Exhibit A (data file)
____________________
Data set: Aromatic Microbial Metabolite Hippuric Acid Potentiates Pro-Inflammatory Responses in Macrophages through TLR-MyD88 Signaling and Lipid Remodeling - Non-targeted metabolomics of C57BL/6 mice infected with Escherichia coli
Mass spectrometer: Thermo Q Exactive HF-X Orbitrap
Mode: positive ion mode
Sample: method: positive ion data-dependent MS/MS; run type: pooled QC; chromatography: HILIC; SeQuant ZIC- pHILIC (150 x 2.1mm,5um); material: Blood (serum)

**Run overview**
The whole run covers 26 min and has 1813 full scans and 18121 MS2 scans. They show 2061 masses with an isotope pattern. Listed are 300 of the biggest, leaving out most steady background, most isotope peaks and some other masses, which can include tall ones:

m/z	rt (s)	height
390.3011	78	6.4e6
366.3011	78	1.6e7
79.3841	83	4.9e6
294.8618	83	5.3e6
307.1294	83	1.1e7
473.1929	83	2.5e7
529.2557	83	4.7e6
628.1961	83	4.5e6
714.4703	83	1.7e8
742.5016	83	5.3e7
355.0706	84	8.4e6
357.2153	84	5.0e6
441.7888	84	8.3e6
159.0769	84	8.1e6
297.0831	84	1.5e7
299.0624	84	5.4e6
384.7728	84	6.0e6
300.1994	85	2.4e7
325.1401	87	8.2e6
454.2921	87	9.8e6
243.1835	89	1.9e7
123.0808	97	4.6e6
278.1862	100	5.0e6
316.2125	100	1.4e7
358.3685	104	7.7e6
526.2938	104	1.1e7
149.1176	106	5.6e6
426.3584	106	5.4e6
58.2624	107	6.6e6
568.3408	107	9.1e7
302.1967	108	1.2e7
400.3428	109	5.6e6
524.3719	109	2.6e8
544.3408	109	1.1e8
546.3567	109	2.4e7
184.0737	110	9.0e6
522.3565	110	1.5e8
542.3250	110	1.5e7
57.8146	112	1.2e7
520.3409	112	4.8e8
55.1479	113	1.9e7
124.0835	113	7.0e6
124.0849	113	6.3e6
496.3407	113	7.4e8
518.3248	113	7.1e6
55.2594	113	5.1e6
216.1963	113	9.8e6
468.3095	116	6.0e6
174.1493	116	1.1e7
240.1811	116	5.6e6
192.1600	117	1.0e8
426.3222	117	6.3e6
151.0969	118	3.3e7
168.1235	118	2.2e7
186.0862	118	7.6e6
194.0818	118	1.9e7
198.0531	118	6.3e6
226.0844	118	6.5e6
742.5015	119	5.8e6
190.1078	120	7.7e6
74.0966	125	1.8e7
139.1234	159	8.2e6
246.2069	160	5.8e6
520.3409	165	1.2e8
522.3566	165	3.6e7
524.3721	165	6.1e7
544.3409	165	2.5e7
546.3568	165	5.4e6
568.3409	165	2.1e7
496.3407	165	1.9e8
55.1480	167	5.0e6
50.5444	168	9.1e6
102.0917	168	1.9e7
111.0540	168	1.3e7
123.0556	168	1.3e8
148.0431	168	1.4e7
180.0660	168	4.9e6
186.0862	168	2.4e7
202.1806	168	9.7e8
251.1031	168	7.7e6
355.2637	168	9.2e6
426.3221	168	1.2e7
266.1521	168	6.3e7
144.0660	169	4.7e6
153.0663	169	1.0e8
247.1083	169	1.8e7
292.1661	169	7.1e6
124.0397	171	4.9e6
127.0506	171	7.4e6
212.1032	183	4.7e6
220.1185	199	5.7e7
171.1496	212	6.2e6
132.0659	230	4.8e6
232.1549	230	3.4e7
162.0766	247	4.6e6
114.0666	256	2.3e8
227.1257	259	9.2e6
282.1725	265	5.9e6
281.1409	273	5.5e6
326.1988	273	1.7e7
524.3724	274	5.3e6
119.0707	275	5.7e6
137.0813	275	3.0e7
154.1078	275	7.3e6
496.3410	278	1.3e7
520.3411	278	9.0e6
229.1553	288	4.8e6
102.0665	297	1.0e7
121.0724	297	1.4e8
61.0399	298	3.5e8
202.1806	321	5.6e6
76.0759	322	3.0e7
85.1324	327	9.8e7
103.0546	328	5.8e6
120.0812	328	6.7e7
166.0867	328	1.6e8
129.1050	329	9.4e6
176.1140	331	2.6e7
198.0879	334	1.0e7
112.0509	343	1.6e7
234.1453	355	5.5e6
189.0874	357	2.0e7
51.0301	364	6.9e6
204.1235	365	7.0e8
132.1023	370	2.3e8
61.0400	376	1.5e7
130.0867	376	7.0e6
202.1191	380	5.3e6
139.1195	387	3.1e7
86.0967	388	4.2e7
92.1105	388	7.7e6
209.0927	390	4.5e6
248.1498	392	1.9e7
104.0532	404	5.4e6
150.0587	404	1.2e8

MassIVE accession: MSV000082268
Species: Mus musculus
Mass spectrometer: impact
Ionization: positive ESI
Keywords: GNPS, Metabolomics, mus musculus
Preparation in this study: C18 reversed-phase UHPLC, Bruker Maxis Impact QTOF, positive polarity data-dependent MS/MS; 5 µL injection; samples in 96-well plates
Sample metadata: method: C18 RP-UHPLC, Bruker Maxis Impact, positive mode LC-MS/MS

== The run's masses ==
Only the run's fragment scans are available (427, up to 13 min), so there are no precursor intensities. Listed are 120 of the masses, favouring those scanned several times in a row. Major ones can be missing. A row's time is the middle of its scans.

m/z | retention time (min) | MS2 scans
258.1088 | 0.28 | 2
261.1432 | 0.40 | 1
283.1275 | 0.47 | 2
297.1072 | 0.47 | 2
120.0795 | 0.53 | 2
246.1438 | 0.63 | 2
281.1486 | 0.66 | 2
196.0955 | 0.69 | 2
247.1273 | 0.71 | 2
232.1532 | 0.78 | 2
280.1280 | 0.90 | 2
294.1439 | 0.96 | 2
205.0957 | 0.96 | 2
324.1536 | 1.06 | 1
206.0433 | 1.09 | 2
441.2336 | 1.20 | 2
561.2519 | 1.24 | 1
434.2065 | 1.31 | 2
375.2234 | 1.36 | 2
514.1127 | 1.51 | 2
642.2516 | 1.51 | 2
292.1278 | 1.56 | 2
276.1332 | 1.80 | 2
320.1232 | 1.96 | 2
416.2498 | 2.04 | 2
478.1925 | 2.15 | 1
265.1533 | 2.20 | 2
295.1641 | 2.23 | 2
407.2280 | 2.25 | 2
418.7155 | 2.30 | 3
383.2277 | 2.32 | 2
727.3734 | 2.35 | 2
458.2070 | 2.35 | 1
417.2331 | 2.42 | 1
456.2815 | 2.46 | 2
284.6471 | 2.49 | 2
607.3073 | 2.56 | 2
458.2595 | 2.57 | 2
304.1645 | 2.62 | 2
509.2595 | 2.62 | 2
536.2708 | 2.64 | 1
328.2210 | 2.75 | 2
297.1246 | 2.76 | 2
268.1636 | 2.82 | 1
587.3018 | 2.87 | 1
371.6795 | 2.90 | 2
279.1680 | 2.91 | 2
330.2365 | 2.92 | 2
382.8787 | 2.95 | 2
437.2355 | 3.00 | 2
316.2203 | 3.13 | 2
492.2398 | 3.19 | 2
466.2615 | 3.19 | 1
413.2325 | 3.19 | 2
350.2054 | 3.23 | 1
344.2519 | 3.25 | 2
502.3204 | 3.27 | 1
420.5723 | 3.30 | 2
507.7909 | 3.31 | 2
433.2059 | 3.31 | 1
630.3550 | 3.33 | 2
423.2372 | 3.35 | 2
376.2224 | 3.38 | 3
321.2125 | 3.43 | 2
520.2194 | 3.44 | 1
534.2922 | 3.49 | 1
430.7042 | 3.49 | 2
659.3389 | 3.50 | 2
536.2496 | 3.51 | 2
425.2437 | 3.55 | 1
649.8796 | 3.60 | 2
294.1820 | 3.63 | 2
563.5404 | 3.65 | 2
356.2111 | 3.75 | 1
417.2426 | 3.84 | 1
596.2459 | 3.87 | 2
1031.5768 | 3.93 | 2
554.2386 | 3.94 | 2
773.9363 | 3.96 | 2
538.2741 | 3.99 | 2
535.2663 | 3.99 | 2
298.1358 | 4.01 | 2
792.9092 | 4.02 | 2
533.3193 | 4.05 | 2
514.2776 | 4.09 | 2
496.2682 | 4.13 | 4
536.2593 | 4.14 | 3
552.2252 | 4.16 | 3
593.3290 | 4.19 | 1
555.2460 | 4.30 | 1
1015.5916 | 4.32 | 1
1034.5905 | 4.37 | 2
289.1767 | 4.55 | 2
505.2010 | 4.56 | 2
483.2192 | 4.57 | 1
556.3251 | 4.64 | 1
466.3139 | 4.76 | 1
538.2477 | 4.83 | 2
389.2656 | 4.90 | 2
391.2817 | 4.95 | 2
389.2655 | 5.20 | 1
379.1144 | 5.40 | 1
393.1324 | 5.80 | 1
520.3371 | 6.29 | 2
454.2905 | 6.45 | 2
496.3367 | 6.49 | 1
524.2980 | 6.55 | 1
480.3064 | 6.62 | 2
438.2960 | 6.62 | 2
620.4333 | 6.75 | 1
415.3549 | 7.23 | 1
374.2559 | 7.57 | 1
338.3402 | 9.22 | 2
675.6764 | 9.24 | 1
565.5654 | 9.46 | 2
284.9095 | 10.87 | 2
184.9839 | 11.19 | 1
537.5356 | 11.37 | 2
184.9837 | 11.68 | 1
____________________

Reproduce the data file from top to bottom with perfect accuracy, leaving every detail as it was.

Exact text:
Data set: Aromatic Microbial Metabolite Hippuric Acid Potentiates Pro-Inflammatory Responses in Macrophages through TLR-MyD88 Signaling and Lipid Remodeling - Non-targeted metabolomics of C57BL/6 mice infected with Escherichia coli
Mass spectrometer: Thermo Q Exactive HF-X Orbitrap
Mode: positive ion mode
Sample: method: positive ion data-dependent MS/MS; run type: pooled QC; chromatography: HILIC; SeQuant ZIC- pHILIC (150 x 2.1mm,5um); material: Blood (serum)

**Run overview**
The whole run covers 26 min and has 1813 full scans and 18121 MS2 scans. They show 2061 masses with an isotope pattern. Listed are 300 of the biggest, leaving out most steady background, most isotope peaks and some other masses, which can include tall ones:

m/z	rt (s)	height
390.3011	78	6.4e6
366.3011	78	1.6e7
79.3841	83	4.9e6
294.8618	83	5.3e6
307.1294	83	1.1e7
473.1929	83	2.5e7
529.2557	83	4.7e6
628.1961	83	4.5e6
714.4703	83	1.7e8
742.5016	83	5.3e7
355.0706	84	8.4e6
357.2153	84	5.0e6
441.7888	84	8.3e6
159.0769	84	8.1e6
297.0831	84	1.5e7
299.0624	84	5.4e6
384.7728	84	6.0e6
300.1994	85	2.4e7
325.1401	87	8.2e6
454.2921	87	9.8e6
243.1835	89	1.9e7
123.0808	97	4.6e6
278.1862	100	5.0e6
316.2125	100	1.4e7
358.3685	104	7.7e6
526.2938	104	1.1e7
149.1176	106	5.6e6
426.3584	106	5.4e6
58.2624	107	6.6e6
568.3408	107	9.1e7
302.1967	108	1.2e7
400.3428	109	5.6e6
524.3719	109	2.6e8
544.3408	109	1.1e8
546.3567	109	2.4e7
184.0737	110	9.0e6
522.3565	110	1.5e8
542.3250	110	1.5e7
57.8146	112	1.2e7
520.3409	112	4.8e8
55.1479	113	1.9e7
124.0835	113	7.0e6
124.0849	113	6.3e6
496.3407	113	7.4e8
518.3248	113	7.1e6
55.2594	113	5.1e6
216.1963	113	9.8e6
468.3095	116	6.0e6
174.1493	116	1.1e7
240.1811	116	5.6e6
192.1600	117	1.0e8
426.3222	117	6.3e6
151.0969	118	3.3e7
168.1235	118	2.2e7
186.0862	118	7.6e6
194.0818	118	1.9e7
198.0531	118	6.3e6
226.0844	118	6.5e6
742.5015	119	5.8e6
190.1078	120	7.7e6
74.0966	125	1.8e7
139.1234	159	8.2e6
246.2069	160	5.8e6
520.3409	165	1.2e8
522.3566	165	3.6e7
524.3721	165	6.1e7
544.3409	165	2.5e7
546.3568	165	5.4e6
568.3409	165	2.1e7
496.3407	165	1.9e8
55.1480	167	5.0e6
50.5444	168	9.1e6
102.0917	168	1.9e7
111.0540	168	1.3e7
123.0556	168	1.3e8
148.0431	168	1.4e7
180.0660	168	4.9e6
186.0862	168	2.4e7
202.1806	168	9.7e8
251.1031	168	7.7e6
355.2637	168	9.2e6
426.3221	168	1.2e7
266.1521	168	6.3e7
144.0660	169	4.7e6
153.0663	169	1.0e8
247.1083	169	1.8e7
292.1661	169	7.1e6
124.0397	171	4.9e6
127.0506	171	7.4e6
212.1032	183	4.7e6
220.1185	199	5.7e7
171.1496	212	6.2e6
132.0659	230	4.8e6
232.1549	230	3.4e7
162.0766	247	4.6e6
114.0666	256	2.3e8
227.1257	259	9.2e6
282.1725	265	5.9e6
281.1409	273	5.5e6
326.1988	273	1.7e7
524.3724	274	5.3e6
119.0707	275	5.7e6
137.0813	275	3.0e7
154.1078	275	7.3e6
496.3410	278	1.3e7
520.3411	278	9.0e6
229.1553	288	4.8e6
102.0665	297	1.0e7
121.0724	297	1.4e8
61.0399	298	3.5e8
202.1806	321	5.6e6
76.0759	322	3.0e7
85.1324	327	9.8e7
103.0546	328	5.8e6
120.0812	328	6.7e7
166.0867	328	1.6e8
129.1050	329	9.4e6
176.1140	331	2.6e7
198.0879	334	1.0e7
112.0509	343	1.6e7
234.1453	355	5.5e6
189.0874	357	2.0e7
51.0301	364	6.9e6
204.1235	365	7.0e8
132.1023	370	2.3e8
61.0400	376	1.5e7
130.0867	376	7.0e6
202.1191	380	5.3e6
139.1195	387	3.1e7
86.0967	388	4.2e7
92.1105	388	7.7e6
209.0927	390	4.5e6
248.1498	392	1.9e7
104.0532	404	5.4e6
150.0587	404	1.2e8

MassIVE accession: MSV000082268
Species: Mus musculus
Mass spectrometer: impact
Ionization: positive ESI
Keywords: GNPS, Metabolomics, mus musculus
Preparation in this study: C18 reversed-phase UHPLC, Bruker Maxis Impact QTOF, positive polarity data-dependent MS/MS; 5 µL injection; samples in 96-well plates
Sample metadata: method: C18 RP-UHPLC, Bruker Maxis Impact, positive mode LC-MS/MS

== The run's masses ==
Only the run's fragment scans are available (427, up to 13 min), so there are no precursor intensities. Listed are 120 of the masses, favouring those scanned several times in a row. Major ones can be missing. A row's time is the middle of its scans.

m/z | retention time (min) | MS2 scans
258.1088 | 0.28 | 2
261.1432 | 0.40 | 1
283.1275 | 0.47 | 2
297.1072 | 0.47 | 2
120.0795 | 0.53 | 2
246.1438 | 0.63 | 2
281.1486 | 0.66 | 2
196.0955 | 0.69 | 2
247.1273 | 0.71 | 2
232.1532 | 0.78 | 2
280.1280 | 0.90 | 2
294.1439 | 0.96 | 2
205.0957 | 0.96 | 2
324.1536 | 1.06 | 1
206.0433 | 1.09 | 2
441.2336 | 1.20 | 2
561.2519 | 1.24 | 1
434.2065 | 1.31 | 2
375.2234 | 1.36 | 2
514.1127 | 1.51 | 2
642.2516 | 1.51 | 2
292.1278 | 1.56 | 2
276.1332 | 1.80 | 2
320.1232 | 1.96 | 2
416.2498 | 2.04 | 2
478.1925 | 2.15 | 1
265.1533 | 2.20 | 2
295.1641 | 2.23 | 2
407.2280 | 2.25 | 2
418.7155 | 2.30 | 3
383.2277 | 2.32 | 2
727.3734 | 2.35 | 2
458.2070 | 2.35 | 1
417.2331 | 2.42 | 1
456.2815 | 2.46 | 2
284.6471 | 2.49 | 2
607.3073 | 2.56 | 2
458.2595 | 2.57 | 2
304.1645 | 2.62 | 2
509.2595 | 2.62 | 2
536.2708 | 2.64 | 1
328.2210 | 2.75 | 2
297.1246 | 2.76 | 2
268.1636 | 2.82 | 1
587.3018 | 2.87 | 1
371.6795 | 2.90 | 2
279.1680 | 2.91 | 2
330.2365 | 2.92 | 2
382.8787 | 2.95 | 2
437.2355 | 3.00 | 2
316.2203 | 3.13 | 2
492.2398 | 3.19 | 2
466.2615 | 3.19 | 1
413.2325 | 3.19 | 2
350.2054 | 3.23 | 1
344.2519 | 3.25 | 2
502.3204 | 3.27 | 1
420.5723 | 3.30 | 2
507.7909 | 3.31 | 2
433.2059 | 3.31 | 1
630.3550 | 3.33 | 2
423.2372 | 3.35 | 2
376.2224 | 3.38 | 3
321.2125 | 3.43 | 2
520.2194 | 3.44 | 1
534.2922 | 3.49 | 1
430.7042 | 3.49 | 2
659.3389 | 3.50 | 2
536.2496 | 3.51 | 2
425.2437 | 3.55 | 1
649.8796 | 3.60 | 2
294.1820 | 3.63 | 2
563.5404 | 3.65 | 2
356.2111 | 3.75 | 1
417.2426 | 3.84 | 1
596.2459 | 3.87 | 2
1031.5768 | 3.93 | 2
554.2386 | 3.94 | 2
773.9363 | 3.96 | 2
538.2741 | 3.99 | 2
535.2663 | 3.99 | 2
298.1358 | 4.01 | 2
792.9092 | 4.02 | 2
533.3193 | 4.05 | 2
514.2776 | 4.09 | 2
496.2682 | 4.13 | 4
536.2593 | 4.14 | 3
552.2252 | 4.16 | 3
593.3290 | 4.19 | 1
555.2460 | 4.30 | 1
1015.5916 | 4.32 | 1
1034.5905 | 4.37 | 2
289.1767 | 4.55 | 2
505.2010 | 4.56 | 2
483.2192 | 4.57 | 1
556.3251 | 4.64 | 1
466.3139 | 4.76 | 1
538.2477 | 4.83 | 2
389.2656 | 4.90 | 2
391.2817 | 4.95 | 2
389.2655 | 5.20 | 1
379.1144 | 5.40 | 1
393.1324 | 5.80 | 1
520.3371 | 6.29 | 2
454.2905 | 6.45 | 2
496.3367 | 6.49 | 1
524.2980 | 6.55 | 1
480.3064 | 6.62 | 2
438.2960 | 6.62 | 2
620.4333 | 6.75 | 1
415.3549 | 7.23 | 1
374.2559 | 7.57 | 1
338.3402 | 9.22 | 2
675.6764 | 9.24 | 1
565.5654 | 9.46 | 2
284.9095 | 10.87 | 2
184.9839 | 11.19 | 1
537.5356 | 11.37 | 2
184.9837 | 11.68 | 1